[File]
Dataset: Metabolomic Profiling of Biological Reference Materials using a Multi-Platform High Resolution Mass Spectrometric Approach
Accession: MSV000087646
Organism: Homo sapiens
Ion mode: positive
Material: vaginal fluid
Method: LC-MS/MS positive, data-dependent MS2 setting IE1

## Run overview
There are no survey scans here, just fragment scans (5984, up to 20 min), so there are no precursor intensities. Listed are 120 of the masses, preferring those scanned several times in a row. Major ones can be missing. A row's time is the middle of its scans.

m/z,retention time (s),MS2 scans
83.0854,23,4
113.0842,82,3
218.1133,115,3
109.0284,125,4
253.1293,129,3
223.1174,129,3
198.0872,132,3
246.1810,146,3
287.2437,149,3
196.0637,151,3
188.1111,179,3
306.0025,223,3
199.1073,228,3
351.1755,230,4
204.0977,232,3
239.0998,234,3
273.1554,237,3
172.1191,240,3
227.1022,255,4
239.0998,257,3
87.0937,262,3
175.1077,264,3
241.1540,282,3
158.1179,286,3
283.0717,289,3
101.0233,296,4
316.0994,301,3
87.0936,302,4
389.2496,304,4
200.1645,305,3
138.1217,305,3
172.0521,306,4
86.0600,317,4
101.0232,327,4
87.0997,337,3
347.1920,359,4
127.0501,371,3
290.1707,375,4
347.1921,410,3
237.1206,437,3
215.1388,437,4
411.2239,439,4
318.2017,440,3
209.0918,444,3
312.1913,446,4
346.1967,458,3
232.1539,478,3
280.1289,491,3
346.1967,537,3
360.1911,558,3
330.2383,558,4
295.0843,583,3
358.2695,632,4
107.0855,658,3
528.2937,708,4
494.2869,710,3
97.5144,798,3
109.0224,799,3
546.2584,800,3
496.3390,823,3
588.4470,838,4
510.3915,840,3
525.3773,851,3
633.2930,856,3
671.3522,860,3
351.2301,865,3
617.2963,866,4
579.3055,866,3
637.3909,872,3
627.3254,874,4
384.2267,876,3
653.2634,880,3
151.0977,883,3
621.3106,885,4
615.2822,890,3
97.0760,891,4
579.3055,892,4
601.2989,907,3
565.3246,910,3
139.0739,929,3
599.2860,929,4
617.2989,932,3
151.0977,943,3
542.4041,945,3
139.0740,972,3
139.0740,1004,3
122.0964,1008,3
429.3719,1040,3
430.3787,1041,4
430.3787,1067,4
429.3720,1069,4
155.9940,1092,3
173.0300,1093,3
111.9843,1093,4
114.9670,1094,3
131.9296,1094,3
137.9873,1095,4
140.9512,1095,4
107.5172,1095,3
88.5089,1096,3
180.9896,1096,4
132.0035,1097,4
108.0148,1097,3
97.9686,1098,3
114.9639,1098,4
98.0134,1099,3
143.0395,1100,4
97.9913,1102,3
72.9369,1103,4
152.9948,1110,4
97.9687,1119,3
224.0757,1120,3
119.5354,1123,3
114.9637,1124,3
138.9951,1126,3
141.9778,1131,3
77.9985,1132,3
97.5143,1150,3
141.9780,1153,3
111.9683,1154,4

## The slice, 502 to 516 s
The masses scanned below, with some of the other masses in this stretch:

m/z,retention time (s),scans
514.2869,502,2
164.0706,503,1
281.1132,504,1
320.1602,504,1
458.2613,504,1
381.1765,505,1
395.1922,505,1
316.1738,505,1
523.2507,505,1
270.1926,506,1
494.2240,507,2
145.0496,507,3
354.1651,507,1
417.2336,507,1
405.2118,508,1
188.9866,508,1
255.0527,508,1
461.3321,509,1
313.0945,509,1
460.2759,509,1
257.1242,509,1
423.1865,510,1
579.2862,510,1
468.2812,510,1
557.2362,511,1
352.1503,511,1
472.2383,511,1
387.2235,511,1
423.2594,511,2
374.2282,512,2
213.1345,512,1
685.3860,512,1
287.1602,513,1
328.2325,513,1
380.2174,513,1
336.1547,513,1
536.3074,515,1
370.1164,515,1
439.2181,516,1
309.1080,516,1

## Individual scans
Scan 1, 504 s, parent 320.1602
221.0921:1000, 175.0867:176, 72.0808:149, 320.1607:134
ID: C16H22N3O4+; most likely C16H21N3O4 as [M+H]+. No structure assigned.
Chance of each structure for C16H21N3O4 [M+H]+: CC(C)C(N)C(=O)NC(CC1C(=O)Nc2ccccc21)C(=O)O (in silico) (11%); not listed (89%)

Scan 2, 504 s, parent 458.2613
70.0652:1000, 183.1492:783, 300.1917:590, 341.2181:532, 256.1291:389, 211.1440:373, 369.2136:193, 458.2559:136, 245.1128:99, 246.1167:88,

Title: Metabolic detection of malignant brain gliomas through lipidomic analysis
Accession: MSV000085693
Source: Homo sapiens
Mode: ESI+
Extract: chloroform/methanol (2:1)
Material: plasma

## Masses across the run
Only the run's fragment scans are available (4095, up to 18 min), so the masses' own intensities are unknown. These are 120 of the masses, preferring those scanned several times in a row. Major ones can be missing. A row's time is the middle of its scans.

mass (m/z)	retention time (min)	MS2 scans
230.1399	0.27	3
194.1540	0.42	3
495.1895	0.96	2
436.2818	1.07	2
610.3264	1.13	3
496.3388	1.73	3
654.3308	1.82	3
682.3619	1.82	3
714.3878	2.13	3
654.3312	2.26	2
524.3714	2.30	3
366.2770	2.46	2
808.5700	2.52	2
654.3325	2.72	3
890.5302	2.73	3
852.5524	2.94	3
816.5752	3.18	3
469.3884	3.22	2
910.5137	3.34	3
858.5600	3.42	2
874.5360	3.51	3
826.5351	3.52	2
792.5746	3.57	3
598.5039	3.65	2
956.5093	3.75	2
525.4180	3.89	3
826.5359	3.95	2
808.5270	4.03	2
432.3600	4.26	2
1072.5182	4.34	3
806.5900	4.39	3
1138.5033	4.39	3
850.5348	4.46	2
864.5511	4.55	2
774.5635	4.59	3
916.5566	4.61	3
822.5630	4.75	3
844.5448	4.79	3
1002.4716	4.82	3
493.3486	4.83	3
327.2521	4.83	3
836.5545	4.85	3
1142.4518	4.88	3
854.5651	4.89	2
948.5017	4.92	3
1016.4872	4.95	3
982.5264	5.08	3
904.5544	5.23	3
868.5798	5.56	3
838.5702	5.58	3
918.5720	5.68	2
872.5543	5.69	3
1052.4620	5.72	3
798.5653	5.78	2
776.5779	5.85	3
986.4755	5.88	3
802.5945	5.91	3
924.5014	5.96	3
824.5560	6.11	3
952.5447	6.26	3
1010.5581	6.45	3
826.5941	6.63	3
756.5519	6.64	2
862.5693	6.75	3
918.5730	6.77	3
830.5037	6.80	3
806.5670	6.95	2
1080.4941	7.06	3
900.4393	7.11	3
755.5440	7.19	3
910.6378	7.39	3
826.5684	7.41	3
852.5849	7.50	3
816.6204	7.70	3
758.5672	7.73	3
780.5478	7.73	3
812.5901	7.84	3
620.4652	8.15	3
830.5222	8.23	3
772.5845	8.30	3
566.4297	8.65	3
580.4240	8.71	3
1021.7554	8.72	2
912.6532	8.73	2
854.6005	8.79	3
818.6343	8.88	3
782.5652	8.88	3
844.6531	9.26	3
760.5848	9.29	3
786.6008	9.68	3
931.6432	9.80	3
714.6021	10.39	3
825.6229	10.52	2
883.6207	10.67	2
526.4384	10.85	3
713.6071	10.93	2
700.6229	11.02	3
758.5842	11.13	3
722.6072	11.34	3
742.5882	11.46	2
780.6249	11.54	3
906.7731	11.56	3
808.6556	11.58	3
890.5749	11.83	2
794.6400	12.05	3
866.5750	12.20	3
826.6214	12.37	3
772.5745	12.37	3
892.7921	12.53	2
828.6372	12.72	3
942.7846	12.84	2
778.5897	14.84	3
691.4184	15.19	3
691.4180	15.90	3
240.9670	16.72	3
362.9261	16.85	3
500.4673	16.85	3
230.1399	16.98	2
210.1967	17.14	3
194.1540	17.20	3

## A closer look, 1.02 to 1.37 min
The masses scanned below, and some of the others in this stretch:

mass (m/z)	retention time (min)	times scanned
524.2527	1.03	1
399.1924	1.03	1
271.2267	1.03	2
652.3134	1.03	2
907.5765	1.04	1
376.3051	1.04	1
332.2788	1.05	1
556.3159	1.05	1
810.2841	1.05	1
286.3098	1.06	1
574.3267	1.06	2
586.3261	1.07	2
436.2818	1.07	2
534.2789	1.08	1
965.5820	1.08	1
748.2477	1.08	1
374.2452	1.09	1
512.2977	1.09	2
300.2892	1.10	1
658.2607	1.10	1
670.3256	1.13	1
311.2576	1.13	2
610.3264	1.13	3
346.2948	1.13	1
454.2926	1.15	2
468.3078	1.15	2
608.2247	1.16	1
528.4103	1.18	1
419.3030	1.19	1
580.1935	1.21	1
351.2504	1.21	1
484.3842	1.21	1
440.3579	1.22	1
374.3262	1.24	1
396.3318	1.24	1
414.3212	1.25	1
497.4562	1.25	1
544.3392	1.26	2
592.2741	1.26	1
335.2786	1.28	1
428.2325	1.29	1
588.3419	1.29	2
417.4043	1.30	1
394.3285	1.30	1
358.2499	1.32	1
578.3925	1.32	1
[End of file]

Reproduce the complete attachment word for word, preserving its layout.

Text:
Dataset: Metabolomic Profiling of Biological Reference Materials using a Multi-Platform High Resolution Mass Spectrometric Approach
Accession: MSV000087646
Organism: Homo sapiens
Ion mode: positive
Material: vaginal fluid
Method: LC-MS/MS positive, data-dependent MS2 setting IE1

## Run overview
There are no survey scans here, just fragment scans (5984, up to 20 min), so there are no precursor intensities. Listed are 120 of the masses, preferring those scanned several times in a row. Major ones can be missing. A row's time is the middle of its scans.

m/z,retention time (s),MS2 scans
83.0854,23,4
113.0842,82,3
218.1133,115,3
109.0284,125,4
253.1293,129,3
223.1174,129,3
198.0872,132,3
246.1810,146,3
287.2437,149,3
196.0637,151,3
188.1111,179,3
306.0025,223,3
199.1073,228,3
351.1755,230,4
204.0977,232,3
239.0998,234,3
273.1554,237,3
172.1191,240,3
227.1022,255,4
239.0998,257,3
87.0937,262,3
175.1077,264,3
241.1540,282,3
158.1179,286,3
283.0717,289,3
101.0233,296,4
316.0994,301,3
87.0936,302,4
389.2496,304,4
200.1645,305,3
138.1217,305,3
172.0521,306,4
86.0600,317,4
101.0232,327,4
87.0997,337,3
347.1920,359,4
127.0501,371,3
290.1707,375,4
347.1921,410,3
237.1206,437,3
215.1388,437,4
411.2239,439,4
318.2017,440,3
209.0918,444,3
312.1913,446,4
346.1967,458,3
232.1539,478,3
280.1289,491,3
346.1967,537,3
360.1911,558,3
330.2383,558,4
295.0843,583,3
358.2695,632,4
107.0855,658,3
528.2937,708,4
494.2869,710,3
97.5144,798,3
109.0224,799,3
546.2584,800,3
496.3390,823,3
588.4470,838,4
510.3915,840,3
525.3773,851,3
633.2930,856,3
671.3522,860,3
351.2301,865,3
617.2963,866,4
579.3055,866,3
637.3909,872,3
627.3254,874,4
384.2267,876,3
653.2634,880,3
151.0977,883,3
621.3106,885,4
615.2822,890,3
97.0760,891,4
579.3055,892,4
601.2989,907,3
565.3246,910,3
139.0739,929,3
599.2860,929,4
617.2989,932,3
151.0977,943,3
542.4041,945,3
139.0740,972,3
139.0740,1004,3
122.0964,1008,3
429.3719,1040,3
430.3787,1041,4
430.3787,1067,4
429.3720,1069,4
155.9940,1092,3
173.0300,1093,3
111.9843,1093,4
114.9670,1094,3
131.9296,1094,3
137.9873,1095,4
140.9512,1095,4
107.5172,1095,3
88.5089,1096,3
180.9896,1096,4
132.0035,1097,4
108.0148,1097,3
97.9686,1098,3
114.9639,1098,4
98.0134,1099,3
143.0395,1100,4
97.9913,1102,3
72.9369,1103,4
152.9948,1110,4
97.9687,1119,3
224.0757,1120,3
119.5354,1123,3
114.9637,1124,3
138.9951,1126,3
141.9778,1131,3
77.9985,1132,3
97.5143,1150,3
141.9780,1153,3
111.9683,1154,4

## The slice, 502 to 516 s
The masses scanned below, with some of the other masses in this stretch:

m/z,retention time (s),scans
514.2869,502,2
164.0706,503,1
281.1132,504,1
320.1602,504,1
458.2613,504,1
381.1765,505,1
395.1922,505,1
316.1738,505,1
523.2507,505,1
270.1926,506,1
494.2240,507,2
145.0496,507,3
354.1651,507,1
417.2336,507,1
405.2118,508,1
188.9866,508,1
255.0527,508,1
461.3321,509,1
313.0945,509,1
460.2759,509,1
257.1242,509,1
423.1865,510,1
579.2862,510,1
468.2812,510,1
557.2362,511,1
352.1503,511,1
472.2383,511,1
387.2235,511,1
423.2594,511,2
374.2282,512,2
213.1345,512,1
685.3860,512,1
287.1602,513,1
328.2325,513,1
380.2174,513,1
336.1547,513,1
536.3074,515,1
370.1164,515,1
439.2181,516,1
309.1080,516,1

## Individual scans
Scan 1, 504 s, parent 320.1602
221.0921:1000, 175.0867:176, 72.0808:149, 320.1607:134
ID: C16H22N3O4+; most likely C16H21N3O4 as [M+H]+. No structure assigned.
Chance of each structure for C16H21N3O4 [M+H]+: CC(C)C(N)C(=O)NC(CC1C(=O)Nc2ccccc21)C(=O)O (in silico) (11%); not listed (89%)

Scan 2, 504 s, parent 458.2613
70.0652:1000, 183.1492:783, 300.1917:590, 341.2181:532, 256.1291:389, 211.1440:373, 369.2136:193, 458.2559:136, 245.1128:99, 246.1167:88,

Title: Metabolic detection of malignant brain gliomas through lipidomic analysis
Accession: MSV000085693
Source: Homo sapiens
Mode: ESI+
Extract: chloroform/methanol (2:1)
Material: plasma

## Masses across the run
Only the run's fragment scans are available (4095, up to 18 min), so the masses' own intensities are unknown. These are 120 of the masses, preferring those scanned several times in a row. Major ones can be missing. A row's time is the middle of its scans.

mass (m/z)	retention time (min)	MS2 scans
230.1399	0.27	3
194.1540	0.42	3
495.1895	0.96	2
436.2818	1.07	2
610.3264	1.13	3
496.3388	1.73	3
654.3308	1.82	3
682.3619	1.82	3
714.3878	2.13	3
654.3312	2.26	2
524.3714	2.30	3
366.2770	2.46	2
808.5700	2.52	2
654.3325	2.72	3
890.5302	2.73	3
852.5524	2.94	3
816.5752	3.18	3
469.3884	3.22	2
910.5137	3.34	3
858.5600	3.42	2
874.5360	3.51	3
826.5351	3.52	2
792.5746	3.57	3
598.5039	3.65	2
956.5093	3.75	2
525.4180	3.89	3
826.5359	3.95	2
808.5270	4.03	2
432.3600	4.26	2
1072.5182	4.34	3
806.5900	4.39	3
1138.5033	4.39	3
850.5348	4.46	2
864.5511	4.55	2
774.5635	4.59	3
916.5566	4.61	3
822.5630	4.75	3
844.5448	4.79	3
1002.4716	4.82	3
493.3486	4.83	3
327.2521	4.83	3
836.5545	4.85	3
1142.4518	4.88	3
854.5651	4.89	2
948.5017	4.92	3
1016.4872	4.95	3
982.5264	5.08	3
904.5544	5.23	3
868.5798	5.56	3
838.5702	5.58	3
918.5720	5.68	2
872.5543	5.69	3
1052.4620	5.72	3
798.5653	5.78	2
776.5779	5.85	3
986.4755	5.88	3
802.5945	5.91	3
924.5014	5.96	3
824.5560	6.11	3
952.5447	6.26	3
1010.5581	6.45	3
826.5941	6.63	3
756.5519	6.64	2
862.5693	6.75	3
918.5730	6.77	3
830.5037	6.80	3
806.5670	6.95	2
1080.4941	7.06	3
900.4393	7.11	3
755.5440	7.19	3
910.6378	7.39	3
826.5684	7.41	3
852.5849	7.50	3
816.6204	7.70	3
758.5672	7.73	3
780.5478	7.73	3
812.5901	7.84	3
620.4652	8.15	3
830.5222	8.23	3
772.5845	8.30	3
566.4297	8.65	3
580.4240	8.71	3
1021.7554	8.72	2
912.6532	8.73	2
854.6005	8.79	3
818.6343	8.88	3
782.5652	8.88	3
844.6531	9.26	3
760.5848	9.29	3
786.6008	9.68	3
931.6432	9.80	3
714.6021	10.39	3
825.6229	10.52	2
883.6207	10.67	2
526.4384	10.85	3
713.6071	10.93	2
700.6229	11.02	3
758.5842	11.13	3
722.6072	11.34	3
742.5882	11.46	2
780.6249	11.54	3
906.7731	11.56	3
808.6556	11.58	3
890.5749	11.83	2
794.6400	12.05	3
866.5750	12.20	3
826.6214	12.37	3
772.5745	12.37	3
892.7921	12.53	2
828.6372	12.72	3
942.7846	12.84	2
778.5897	14.84	3
691.4184	15.19	3
691.4180	15.90	3
240.9670	16.72	3
362.9261	16.85	3
500.4673	16.85	3
230.1399	16.98	2
210.1967	17.14	3
194.1540	17.20	3

## A closer look, 1.02 to 1.37 min
The masses scanned below, and some of the others in this stretch:

mass (m/z)	retention time (min)	times scanned
524.2527	1.03	1
399.1924	1.03	1
271.2267	1.03	2
652.3134	1.03	2
907.5765	1.04	1
376.3051	1.04	1
332.2788	1.05	1
556.3159	1.05	1
810.2841	1.05	1
286.3098	1.06	1
574.3267	1.06	2
586.3261	1.07	2
436.2818	1.07	2
534.2789	1.08	1
965.5820	1.08	1
748.2477	1.08	1
374.2452	1.09	1
512.2977	1.09	2
300.2892	1.10	1
658.2607	1.10	1
670.3256	1.13	1
311.2576	1.13	2
610.3264	1.13	3
346.2948	1.13	1
454.2926	1.15	2
468.3078	1.15	2
608.2247	1.16	1
528.4103	1.18	1
419.3030	1.19	1
580.1935	1.21	1
351.2504	1.21	1
484.3842	1.21	1
440.3579	1.22	1
374.3262	1.24	1
396.3318	1.24	1
414.3212	1.25	1
497.4562	1.25	1
544.3392	1.26	2
592.2741	1.26	1
335.2786	1.28	1
428.2325	1.29	1
588.3419	1.29	2
417.4043	1.30	1
394.3285	1.30	1
358.2499	1.32	1
578.3925	1.32	1